Saturday, December 13, 2014

Gurobi 6 Distributed vs Concurrent MIP

The new Gurobi 6 has quite an attractive offering for running distributed MIPs. Here is a summary for their results (MIPLIB models taking more than 100s).


The concurrent MIP method is just running the same model on different machines with a different random number seed. This changes the solution path sufficiently to actually form a feasible parallel approach. The solution time is the time of the winner. This method always amazes me, but also makes me feel somewhat uncomfortable (the scary question is: if this scheme works does the MIP solver really know what it is doing? – My answer often depends on whether the last MIP I tried was solved ok.). See e.g.:

The distributed MIP is really a distributed MIP where each machine works on parts of the tree. Happy to see this actually works a bit better. Before you buy a ton of machines note that performance starts to tail off after using more than 8 machines. Some numbers showed that a bunch of smaller machines may show better performance than a huge multi-core machine (these SMP machine suffer from memory contention, probably exacerbated by MIP solvers jumping around in memory i.e. suffering from limited locality which hampers exploiting even large caches). Typically several small machines is cheaper than one big one.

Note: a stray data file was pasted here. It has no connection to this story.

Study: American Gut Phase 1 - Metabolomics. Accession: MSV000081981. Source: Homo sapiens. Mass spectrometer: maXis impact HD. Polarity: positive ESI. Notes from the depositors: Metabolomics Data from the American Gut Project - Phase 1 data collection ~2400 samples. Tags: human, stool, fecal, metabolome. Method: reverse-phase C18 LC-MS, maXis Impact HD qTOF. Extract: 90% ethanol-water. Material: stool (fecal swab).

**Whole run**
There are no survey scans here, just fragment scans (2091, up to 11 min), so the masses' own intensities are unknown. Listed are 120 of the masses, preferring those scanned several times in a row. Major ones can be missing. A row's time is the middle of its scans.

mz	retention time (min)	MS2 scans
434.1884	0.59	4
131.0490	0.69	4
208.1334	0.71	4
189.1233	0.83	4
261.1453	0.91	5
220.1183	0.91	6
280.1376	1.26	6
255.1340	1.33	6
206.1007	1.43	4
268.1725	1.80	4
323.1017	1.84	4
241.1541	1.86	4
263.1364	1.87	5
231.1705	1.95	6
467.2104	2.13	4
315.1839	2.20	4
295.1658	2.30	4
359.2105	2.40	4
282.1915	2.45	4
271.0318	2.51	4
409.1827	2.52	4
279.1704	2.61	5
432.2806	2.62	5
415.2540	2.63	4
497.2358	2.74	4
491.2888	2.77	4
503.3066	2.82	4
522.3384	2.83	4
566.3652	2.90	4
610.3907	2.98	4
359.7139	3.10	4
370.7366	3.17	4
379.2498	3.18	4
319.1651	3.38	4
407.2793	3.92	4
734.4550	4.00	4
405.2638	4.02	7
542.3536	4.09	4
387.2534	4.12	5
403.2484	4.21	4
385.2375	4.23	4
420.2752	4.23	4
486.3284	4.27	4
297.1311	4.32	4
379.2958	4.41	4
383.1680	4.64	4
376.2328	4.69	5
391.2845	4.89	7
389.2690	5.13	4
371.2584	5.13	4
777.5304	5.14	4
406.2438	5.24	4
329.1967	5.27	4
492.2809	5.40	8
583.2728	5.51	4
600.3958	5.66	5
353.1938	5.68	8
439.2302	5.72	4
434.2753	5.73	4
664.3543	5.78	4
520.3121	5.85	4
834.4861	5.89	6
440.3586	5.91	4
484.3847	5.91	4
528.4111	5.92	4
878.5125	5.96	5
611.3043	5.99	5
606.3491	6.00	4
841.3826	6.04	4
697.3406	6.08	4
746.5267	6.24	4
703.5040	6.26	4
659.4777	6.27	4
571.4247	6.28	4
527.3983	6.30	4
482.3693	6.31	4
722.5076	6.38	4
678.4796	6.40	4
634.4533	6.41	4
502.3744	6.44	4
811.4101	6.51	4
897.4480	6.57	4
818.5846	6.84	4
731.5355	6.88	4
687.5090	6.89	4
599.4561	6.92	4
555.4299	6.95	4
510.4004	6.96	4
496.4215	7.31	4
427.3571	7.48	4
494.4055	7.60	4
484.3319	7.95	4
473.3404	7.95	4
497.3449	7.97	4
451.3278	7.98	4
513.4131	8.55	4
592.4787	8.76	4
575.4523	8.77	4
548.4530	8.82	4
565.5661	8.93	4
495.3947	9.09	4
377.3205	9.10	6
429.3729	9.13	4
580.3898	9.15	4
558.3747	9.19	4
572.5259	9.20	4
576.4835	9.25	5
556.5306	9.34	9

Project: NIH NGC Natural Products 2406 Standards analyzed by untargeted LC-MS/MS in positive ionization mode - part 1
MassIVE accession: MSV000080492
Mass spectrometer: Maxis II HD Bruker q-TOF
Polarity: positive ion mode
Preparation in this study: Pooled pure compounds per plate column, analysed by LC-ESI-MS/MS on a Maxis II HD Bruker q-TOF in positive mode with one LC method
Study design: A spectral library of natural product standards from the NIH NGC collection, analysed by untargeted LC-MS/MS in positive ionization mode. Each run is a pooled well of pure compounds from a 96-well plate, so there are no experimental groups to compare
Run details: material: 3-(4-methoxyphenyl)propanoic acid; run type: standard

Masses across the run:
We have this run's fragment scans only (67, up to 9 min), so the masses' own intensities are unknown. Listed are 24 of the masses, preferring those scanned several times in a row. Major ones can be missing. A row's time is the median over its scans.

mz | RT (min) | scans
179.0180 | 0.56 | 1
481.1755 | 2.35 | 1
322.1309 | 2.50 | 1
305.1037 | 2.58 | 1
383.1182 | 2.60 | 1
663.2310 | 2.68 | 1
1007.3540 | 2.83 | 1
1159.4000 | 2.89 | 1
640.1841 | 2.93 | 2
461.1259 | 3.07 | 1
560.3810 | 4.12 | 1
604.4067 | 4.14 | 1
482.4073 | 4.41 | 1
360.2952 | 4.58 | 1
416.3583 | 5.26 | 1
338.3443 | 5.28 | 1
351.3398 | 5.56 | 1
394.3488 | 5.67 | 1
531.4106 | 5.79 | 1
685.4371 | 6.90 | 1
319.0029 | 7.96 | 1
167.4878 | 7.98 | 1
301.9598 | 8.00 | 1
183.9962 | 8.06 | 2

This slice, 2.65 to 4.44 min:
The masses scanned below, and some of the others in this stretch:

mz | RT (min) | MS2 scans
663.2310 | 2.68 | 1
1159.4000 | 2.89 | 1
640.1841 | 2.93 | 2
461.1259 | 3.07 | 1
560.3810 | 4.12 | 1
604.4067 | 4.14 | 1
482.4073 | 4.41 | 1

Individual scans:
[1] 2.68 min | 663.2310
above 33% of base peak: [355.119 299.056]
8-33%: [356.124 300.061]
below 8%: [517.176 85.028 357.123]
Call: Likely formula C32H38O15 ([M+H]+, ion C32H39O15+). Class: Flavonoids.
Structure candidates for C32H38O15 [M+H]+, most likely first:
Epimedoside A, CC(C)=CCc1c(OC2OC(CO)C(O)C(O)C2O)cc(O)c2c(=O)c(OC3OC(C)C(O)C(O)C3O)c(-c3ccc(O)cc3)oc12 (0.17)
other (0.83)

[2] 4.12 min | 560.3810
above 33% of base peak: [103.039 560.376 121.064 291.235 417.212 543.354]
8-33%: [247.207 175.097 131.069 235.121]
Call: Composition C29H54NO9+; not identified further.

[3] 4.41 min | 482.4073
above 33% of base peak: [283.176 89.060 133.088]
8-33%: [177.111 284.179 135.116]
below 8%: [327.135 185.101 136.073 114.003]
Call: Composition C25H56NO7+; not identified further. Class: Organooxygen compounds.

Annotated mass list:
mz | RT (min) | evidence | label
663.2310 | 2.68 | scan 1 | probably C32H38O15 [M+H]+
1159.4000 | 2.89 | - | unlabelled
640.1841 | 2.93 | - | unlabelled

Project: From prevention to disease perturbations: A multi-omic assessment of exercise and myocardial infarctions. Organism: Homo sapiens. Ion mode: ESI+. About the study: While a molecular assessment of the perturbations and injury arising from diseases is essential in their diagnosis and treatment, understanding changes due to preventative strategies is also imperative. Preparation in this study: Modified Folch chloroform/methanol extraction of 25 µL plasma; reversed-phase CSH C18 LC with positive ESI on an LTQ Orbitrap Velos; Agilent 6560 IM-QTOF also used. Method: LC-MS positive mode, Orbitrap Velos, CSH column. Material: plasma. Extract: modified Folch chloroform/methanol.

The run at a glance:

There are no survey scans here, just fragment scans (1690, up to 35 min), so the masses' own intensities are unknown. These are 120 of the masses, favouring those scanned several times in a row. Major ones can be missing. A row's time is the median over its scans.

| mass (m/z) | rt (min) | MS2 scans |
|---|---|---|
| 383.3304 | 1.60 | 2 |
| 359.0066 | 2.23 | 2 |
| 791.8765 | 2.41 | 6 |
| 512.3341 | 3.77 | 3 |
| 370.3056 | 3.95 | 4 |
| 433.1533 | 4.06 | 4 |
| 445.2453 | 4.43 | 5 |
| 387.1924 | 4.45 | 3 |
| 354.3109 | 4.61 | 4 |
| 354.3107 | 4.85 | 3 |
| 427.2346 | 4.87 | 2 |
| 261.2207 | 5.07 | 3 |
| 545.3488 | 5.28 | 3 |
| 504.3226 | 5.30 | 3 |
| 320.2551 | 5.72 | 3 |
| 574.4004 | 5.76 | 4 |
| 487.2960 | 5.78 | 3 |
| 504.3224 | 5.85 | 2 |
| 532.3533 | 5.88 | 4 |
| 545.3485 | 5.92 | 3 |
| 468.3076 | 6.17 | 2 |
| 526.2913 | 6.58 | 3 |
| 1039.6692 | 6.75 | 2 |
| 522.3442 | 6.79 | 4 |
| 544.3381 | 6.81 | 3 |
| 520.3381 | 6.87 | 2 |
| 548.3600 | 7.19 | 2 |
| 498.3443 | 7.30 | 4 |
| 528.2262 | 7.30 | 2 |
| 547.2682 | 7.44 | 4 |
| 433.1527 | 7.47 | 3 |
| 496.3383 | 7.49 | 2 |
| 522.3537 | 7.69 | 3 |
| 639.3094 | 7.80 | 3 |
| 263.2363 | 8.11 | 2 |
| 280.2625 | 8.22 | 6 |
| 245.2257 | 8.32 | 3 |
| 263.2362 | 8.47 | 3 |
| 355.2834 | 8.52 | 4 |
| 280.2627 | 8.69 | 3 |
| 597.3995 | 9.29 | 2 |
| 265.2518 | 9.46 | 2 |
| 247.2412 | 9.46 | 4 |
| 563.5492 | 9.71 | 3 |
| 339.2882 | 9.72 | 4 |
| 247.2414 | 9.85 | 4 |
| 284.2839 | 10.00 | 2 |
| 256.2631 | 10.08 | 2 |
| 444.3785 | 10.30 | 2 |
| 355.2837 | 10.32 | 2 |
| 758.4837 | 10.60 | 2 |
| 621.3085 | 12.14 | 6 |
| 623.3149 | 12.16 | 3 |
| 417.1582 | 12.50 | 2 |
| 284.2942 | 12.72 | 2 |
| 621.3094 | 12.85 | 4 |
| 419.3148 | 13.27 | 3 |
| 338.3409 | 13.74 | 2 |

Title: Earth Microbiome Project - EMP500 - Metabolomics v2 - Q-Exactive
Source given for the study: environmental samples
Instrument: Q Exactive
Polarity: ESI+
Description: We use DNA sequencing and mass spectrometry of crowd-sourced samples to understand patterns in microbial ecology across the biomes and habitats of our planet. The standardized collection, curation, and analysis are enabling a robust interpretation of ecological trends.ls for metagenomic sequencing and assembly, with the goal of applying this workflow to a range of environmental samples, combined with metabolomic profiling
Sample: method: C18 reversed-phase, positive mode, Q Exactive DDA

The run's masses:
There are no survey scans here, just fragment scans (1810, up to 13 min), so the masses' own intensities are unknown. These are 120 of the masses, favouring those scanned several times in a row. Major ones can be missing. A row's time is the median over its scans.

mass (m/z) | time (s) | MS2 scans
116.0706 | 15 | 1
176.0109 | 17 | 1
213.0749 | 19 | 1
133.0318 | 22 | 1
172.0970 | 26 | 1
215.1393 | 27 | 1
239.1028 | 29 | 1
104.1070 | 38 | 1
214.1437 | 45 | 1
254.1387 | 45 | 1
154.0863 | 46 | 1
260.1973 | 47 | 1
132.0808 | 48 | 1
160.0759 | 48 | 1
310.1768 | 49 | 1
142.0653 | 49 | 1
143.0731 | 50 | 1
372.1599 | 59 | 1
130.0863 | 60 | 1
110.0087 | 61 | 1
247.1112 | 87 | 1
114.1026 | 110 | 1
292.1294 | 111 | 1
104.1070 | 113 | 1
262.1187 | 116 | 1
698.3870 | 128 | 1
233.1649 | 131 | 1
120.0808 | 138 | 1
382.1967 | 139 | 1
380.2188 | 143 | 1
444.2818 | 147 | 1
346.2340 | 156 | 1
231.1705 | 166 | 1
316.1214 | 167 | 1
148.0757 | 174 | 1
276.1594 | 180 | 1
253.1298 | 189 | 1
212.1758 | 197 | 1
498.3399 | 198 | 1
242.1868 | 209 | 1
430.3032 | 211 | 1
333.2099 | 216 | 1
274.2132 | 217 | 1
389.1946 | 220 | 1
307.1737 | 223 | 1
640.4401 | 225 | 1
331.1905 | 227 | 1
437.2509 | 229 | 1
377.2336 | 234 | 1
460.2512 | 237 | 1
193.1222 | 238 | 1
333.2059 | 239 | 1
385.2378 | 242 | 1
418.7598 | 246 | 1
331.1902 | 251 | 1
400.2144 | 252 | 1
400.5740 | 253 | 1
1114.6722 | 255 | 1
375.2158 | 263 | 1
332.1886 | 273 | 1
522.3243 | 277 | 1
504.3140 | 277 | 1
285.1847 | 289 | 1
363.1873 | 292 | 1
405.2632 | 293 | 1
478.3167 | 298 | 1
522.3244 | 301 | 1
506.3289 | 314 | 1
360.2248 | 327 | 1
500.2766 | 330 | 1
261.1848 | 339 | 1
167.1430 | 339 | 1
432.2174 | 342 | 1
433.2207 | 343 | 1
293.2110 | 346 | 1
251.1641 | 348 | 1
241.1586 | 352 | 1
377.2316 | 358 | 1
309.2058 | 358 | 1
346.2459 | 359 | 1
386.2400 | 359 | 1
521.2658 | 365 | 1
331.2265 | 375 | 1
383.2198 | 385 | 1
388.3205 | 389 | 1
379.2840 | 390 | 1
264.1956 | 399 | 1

Note that every machine in the above picture is actually equipped with a 4 core CPU, so we already have significant parallelism on each machine.

Some other new features:

  • Some support for piecewise linear functions. In the objective only and convex only so for a limited class of models for now. Non-convex functions are translated into a MIP formulation.
  • General improvements in performance
  • Enhancements in lazy constraints

1 comment:

  1. There are two parts to piecewise linear support: API and algorithms. The API supports all piecewise linear objectives, so you can use the API to build a piecewise linear objective for any model. Currently, there is special algorithmic support for convex functions in LP models; for non-convex functions or MIP models, it currently converts the piecewise linear objective into a standard MIP formulation.